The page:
VPN Articles and News

Juniper Firewall Flaw Used To Decrypt VPN Traffic

Friday, April 29th, 2016

Juniper Networks, one of the largest manufacturers of routers, has uncovered a massive security flaw within its enterprise firewall solution. During a recent internal audit, the company’s employees discovered “unauthorized code” within ScreenOS, the operating system used in the Juniper’s Netscreen range of firewalls and enterprise VPN solutions. The breach is extremely serious because it targets corporate and government systems and can be used by the attackers to carry out dangerous attacks remotely.

As per security experts, the breach allows knowledgeable attackers to gain administrative access over target systems. More worryingly, the flaw can be used to decrypt Virtual Private Network traffic thus defeating the very purpose of using enterprise wide VPN solutions. And as if this was not enough, the breach even permitted attackers to erase computer logs thereby removing all traces of attacks from the target systems.

In a security bulletin posted on its website, Juniper has informed its customers that the breach affected NetScreen series of devices running on ScreenOS version 6.2.0 (Release 15 to 18) and 6.3.0 (Release 12 to 20). The post also mentioned that administrative access issue affected devices running on ScreenOS 6.3.0r17 to 6.3.0r20 while the VPN decryption problem was found in devices using ScreenOS 6.2.0r15 to 6.2.0r18 or 6.3.0r12 to 6.3.0r20. The bulletin also clarified that the vulnerability was specific to ScreenOS and was not found in SRX or Junos range of operating systems developed by the company.

Considering that ScreenOS 6.2.0r15 was released way back in 2008, it can be said that the flaw has been present in Juniper’s products for over 7 years. Since the company has not shed any light on the origins of the unauthorized code, we can only speculate whether this was the handiwork of a disgruntled employee, hacker, organization keen on spying on its competitors or a foreign government. Also, while the company has said that it did not find any evidence regarding the abuse of the breach in the real world; judging by the amount of time that has passed since the flaw was introduced into ScreenOS, we may soon come across instances of how the vulnerability was used to compromise corporate systems.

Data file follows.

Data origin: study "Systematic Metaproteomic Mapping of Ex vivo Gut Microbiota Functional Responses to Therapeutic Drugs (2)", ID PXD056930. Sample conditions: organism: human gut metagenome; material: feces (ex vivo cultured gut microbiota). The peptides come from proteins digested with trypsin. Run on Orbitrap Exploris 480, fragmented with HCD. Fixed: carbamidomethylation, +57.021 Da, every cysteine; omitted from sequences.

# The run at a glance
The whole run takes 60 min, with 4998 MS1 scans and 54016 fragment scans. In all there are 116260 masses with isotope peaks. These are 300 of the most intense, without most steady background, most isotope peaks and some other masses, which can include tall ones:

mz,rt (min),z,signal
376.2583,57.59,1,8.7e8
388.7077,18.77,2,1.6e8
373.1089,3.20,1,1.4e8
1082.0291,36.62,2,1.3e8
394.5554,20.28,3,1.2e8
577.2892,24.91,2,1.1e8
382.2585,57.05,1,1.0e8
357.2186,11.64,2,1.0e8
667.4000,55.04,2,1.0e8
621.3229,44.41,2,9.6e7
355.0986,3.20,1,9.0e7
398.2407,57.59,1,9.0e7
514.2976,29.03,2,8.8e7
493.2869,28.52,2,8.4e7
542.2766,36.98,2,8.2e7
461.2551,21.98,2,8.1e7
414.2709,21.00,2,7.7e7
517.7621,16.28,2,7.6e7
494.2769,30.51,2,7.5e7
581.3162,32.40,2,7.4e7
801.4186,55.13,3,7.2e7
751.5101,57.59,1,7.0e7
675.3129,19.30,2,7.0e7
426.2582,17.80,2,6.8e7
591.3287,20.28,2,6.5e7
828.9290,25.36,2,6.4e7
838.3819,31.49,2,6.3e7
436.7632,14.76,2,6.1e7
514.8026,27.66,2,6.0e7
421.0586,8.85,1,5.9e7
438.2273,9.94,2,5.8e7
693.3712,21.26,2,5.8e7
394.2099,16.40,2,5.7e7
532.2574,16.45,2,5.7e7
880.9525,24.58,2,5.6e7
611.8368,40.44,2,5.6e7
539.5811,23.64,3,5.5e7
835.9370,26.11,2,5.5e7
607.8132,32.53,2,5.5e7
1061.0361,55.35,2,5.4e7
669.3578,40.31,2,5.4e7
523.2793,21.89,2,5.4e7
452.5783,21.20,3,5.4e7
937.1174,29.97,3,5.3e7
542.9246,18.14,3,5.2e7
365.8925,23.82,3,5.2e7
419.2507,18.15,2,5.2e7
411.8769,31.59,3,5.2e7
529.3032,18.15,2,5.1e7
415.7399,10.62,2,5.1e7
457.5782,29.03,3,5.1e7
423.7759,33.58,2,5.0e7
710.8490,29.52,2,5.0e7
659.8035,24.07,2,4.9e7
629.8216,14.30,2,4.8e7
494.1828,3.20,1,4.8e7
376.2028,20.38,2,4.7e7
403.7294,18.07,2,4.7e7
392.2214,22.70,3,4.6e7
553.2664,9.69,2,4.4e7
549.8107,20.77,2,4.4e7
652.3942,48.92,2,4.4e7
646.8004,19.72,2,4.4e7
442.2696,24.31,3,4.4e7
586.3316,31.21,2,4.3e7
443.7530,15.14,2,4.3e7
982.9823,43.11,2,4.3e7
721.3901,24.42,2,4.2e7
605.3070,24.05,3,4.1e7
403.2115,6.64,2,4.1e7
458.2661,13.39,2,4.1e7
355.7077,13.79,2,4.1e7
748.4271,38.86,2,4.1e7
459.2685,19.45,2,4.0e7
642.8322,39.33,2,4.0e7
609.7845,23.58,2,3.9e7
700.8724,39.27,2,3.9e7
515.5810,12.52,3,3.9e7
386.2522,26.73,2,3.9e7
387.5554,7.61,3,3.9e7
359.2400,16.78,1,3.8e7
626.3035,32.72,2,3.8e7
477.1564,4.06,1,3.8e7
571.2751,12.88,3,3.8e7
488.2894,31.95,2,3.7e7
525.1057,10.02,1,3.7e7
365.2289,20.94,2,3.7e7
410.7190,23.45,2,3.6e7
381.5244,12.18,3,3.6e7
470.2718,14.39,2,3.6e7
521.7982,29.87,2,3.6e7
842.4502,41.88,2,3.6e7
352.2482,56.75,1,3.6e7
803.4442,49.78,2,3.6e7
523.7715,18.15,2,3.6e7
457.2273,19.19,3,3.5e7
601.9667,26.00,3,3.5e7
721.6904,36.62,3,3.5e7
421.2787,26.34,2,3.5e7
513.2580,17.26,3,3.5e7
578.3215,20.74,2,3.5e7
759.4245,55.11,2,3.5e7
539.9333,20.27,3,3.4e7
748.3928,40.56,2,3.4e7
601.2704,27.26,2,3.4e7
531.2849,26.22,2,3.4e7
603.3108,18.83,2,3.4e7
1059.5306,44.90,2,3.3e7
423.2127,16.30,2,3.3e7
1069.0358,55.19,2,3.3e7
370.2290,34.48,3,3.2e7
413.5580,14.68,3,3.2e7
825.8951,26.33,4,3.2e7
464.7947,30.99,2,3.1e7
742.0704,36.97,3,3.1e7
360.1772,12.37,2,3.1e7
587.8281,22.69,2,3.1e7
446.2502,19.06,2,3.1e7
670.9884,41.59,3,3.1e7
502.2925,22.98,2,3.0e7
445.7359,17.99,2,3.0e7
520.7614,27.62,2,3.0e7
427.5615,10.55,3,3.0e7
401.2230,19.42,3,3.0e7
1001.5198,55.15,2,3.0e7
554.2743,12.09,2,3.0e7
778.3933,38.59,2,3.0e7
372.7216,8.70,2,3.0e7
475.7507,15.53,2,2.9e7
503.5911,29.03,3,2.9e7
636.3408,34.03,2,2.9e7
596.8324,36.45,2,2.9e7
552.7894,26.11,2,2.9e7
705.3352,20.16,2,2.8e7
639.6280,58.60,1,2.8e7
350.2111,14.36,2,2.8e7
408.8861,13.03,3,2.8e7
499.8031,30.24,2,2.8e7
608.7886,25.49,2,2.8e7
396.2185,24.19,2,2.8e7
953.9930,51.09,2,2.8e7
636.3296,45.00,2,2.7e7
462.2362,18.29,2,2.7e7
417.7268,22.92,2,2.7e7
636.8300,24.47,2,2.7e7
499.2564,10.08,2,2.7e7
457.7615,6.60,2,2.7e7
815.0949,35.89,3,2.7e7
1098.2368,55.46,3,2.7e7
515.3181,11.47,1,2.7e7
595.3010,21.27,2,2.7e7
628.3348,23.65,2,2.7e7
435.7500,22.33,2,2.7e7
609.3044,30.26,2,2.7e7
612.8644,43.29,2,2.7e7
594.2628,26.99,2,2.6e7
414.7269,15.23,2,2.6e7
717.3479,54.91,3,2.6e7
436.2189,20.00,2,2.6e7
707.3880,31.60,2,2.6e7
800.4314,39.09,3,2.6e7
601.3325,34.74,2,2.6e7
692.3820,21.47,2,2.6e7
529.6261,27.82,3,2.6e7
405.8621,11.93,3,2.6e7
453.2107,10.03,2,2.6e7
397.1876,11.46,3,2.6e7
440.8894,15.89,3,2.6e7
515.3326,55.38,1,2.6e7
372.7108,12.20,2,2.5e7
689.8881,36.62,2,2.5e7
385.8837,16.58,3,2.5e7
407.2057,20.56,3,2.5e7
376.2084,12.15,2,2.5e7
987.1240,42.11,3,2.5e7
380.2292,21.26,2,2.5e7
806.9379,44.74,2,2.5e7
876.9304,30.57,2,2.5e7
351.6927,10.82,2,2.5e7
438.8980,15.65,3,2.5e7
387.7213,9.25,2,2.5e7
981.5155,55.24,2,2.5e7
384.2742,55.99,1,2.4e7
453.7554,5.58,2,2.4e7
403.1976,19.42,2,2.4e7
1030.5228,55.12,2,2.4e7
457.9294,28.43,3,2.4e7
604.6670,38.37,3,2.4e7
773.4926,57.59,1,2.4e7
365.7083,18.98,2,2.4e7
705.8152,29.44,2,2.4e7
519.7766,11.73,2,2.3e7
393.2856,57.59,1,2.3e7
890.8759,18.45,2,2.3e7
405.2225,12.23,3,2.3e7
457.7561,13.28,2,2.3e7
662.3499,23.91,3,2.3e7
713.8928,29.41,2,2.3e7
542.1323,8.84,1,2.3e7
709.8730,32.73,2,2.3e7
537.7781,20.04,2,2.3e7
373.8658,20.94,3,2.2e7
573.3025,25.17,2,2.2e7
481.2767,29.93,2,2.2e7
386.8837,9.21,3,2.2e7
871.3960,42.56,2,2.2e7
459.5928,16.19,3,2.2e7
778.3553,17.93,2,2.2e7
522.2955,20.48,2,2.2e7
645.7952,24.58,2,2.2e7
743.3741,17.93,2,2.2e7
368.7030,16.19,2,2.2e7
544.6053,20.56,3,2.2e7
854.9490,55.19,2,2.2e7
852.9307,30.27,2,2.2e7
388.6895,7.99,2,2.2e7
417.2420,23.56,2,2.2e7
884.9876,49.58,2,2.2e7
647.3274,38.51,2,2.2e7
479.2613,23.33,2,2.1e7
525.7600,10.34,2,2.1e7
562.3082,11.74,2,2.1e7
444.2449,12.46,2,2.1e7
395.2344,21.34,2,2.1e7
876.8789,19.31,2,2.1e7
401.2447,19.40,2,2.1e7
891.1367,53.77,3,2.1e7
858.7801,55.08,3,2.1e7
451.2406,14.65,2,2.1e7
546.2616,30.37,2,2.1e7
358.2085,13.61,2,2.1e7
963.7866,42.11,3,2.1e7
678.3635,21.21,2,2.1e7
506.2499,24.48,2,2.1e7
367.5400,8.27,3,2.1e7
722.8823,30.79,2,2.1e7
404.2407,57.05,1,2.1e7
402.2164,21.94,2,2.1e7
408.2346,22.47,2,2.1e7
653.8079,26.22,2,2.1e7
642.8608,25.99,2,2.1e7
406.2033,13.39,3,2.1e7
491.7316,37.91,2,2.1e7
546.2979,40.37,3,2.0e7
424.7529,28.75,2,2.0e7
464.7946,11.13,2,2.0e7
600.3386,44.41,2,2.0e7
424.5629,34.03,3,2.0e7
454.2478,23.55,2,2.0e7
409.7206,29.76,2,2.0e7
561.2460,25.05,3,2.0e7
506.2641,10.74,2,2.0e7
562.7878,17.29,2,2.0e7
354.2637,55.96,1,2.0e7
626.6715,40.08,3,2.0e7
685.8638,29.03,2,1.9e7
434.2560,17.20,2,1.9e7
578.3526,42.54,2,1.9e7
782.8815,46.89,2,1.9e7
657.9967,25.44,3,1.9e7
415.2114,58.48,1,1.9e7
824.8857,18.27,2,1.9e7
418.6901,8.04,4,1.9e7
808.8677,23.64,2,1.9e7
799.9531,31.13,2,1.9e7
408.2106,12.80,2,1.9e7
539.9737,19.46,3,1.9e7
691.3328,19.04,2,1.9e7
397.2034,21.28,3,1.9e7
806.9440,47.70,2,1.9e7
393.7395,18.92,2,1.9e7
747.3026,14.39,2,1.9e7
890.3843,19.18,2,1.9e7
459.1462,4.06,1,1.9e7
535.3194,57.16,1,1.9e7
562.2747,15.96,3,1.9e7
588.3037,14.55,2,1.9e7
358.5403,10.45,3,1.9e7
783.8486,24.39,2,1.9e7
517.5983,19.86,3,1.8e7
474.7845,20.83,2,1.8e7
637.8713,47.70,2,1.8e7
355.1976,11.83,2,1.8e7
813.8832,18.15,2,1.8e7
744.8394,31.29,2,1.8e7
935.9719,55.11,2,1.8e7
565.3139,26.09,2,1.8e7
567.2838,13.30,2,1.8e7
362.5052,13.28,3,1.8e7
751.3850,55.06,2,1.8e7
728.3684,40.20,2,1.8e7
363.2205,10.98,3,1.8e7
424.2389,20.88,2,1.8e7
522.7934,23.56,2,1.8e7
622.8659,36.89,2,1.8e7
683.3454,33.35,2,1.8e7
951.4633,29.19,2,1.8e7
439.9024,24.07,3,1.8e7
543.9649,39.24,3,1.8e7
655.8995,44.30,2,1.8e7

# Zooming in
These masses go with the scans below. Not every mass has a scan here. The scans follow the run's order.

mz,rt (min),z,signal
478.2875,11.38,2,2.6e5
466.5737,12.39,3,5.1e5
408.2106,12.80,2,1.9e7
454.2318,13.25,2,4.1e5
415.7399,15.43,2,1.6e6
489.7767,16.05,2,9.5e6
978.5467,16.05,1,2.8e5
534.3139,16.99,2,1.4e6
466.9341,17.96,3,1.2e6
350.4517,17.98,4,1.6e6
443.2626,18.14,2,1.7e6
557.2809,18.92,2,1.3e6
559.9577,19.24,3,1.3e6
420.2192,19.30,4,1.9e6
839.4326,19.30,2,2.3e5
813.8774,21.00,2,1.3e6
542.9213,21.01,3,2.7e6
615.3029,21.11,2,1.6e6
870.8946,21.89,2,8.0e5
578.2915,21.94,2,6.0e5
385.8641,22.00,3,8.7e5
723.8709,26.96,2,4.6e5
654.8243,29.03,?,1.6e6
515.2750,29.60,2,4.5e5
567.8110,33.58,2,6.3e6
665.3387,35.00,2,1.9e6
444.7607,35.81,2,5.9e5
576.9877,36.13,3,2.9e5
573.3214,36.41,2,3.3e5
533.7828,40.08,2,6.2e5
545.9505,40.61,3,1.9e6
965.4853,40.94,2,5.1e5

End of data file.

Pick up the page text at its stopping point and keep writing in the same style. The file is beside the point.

The news of the security breach has also made the US government sit up and take notice. Since Juniper sells routers and networking equipment to various US government departments, including Defense, Treasury, Justice and law enforcement; FBI is now investigating whether the breach was introduced by a foreign government with the intention of keeping an eye on the activities of the US government.

The breach could also be the handiwork of spying agencies like NSA which are known to intercept internet traffic and insert spying code into networking and computing products. As a matter of fact, Edward Snowden had warned some time back that NSA had helped GCHQ in finding loopholes within Juniper’s products and even installed unauthorized programs on the company’s systems.

Juniper has released an emergency security patch for the versions of ScreenOS affected by the security breach. The firm has also advised its customers to update to the latest versions of ScreenOS as soon as possible to remain safe from the vulnerability.

April 29, 2016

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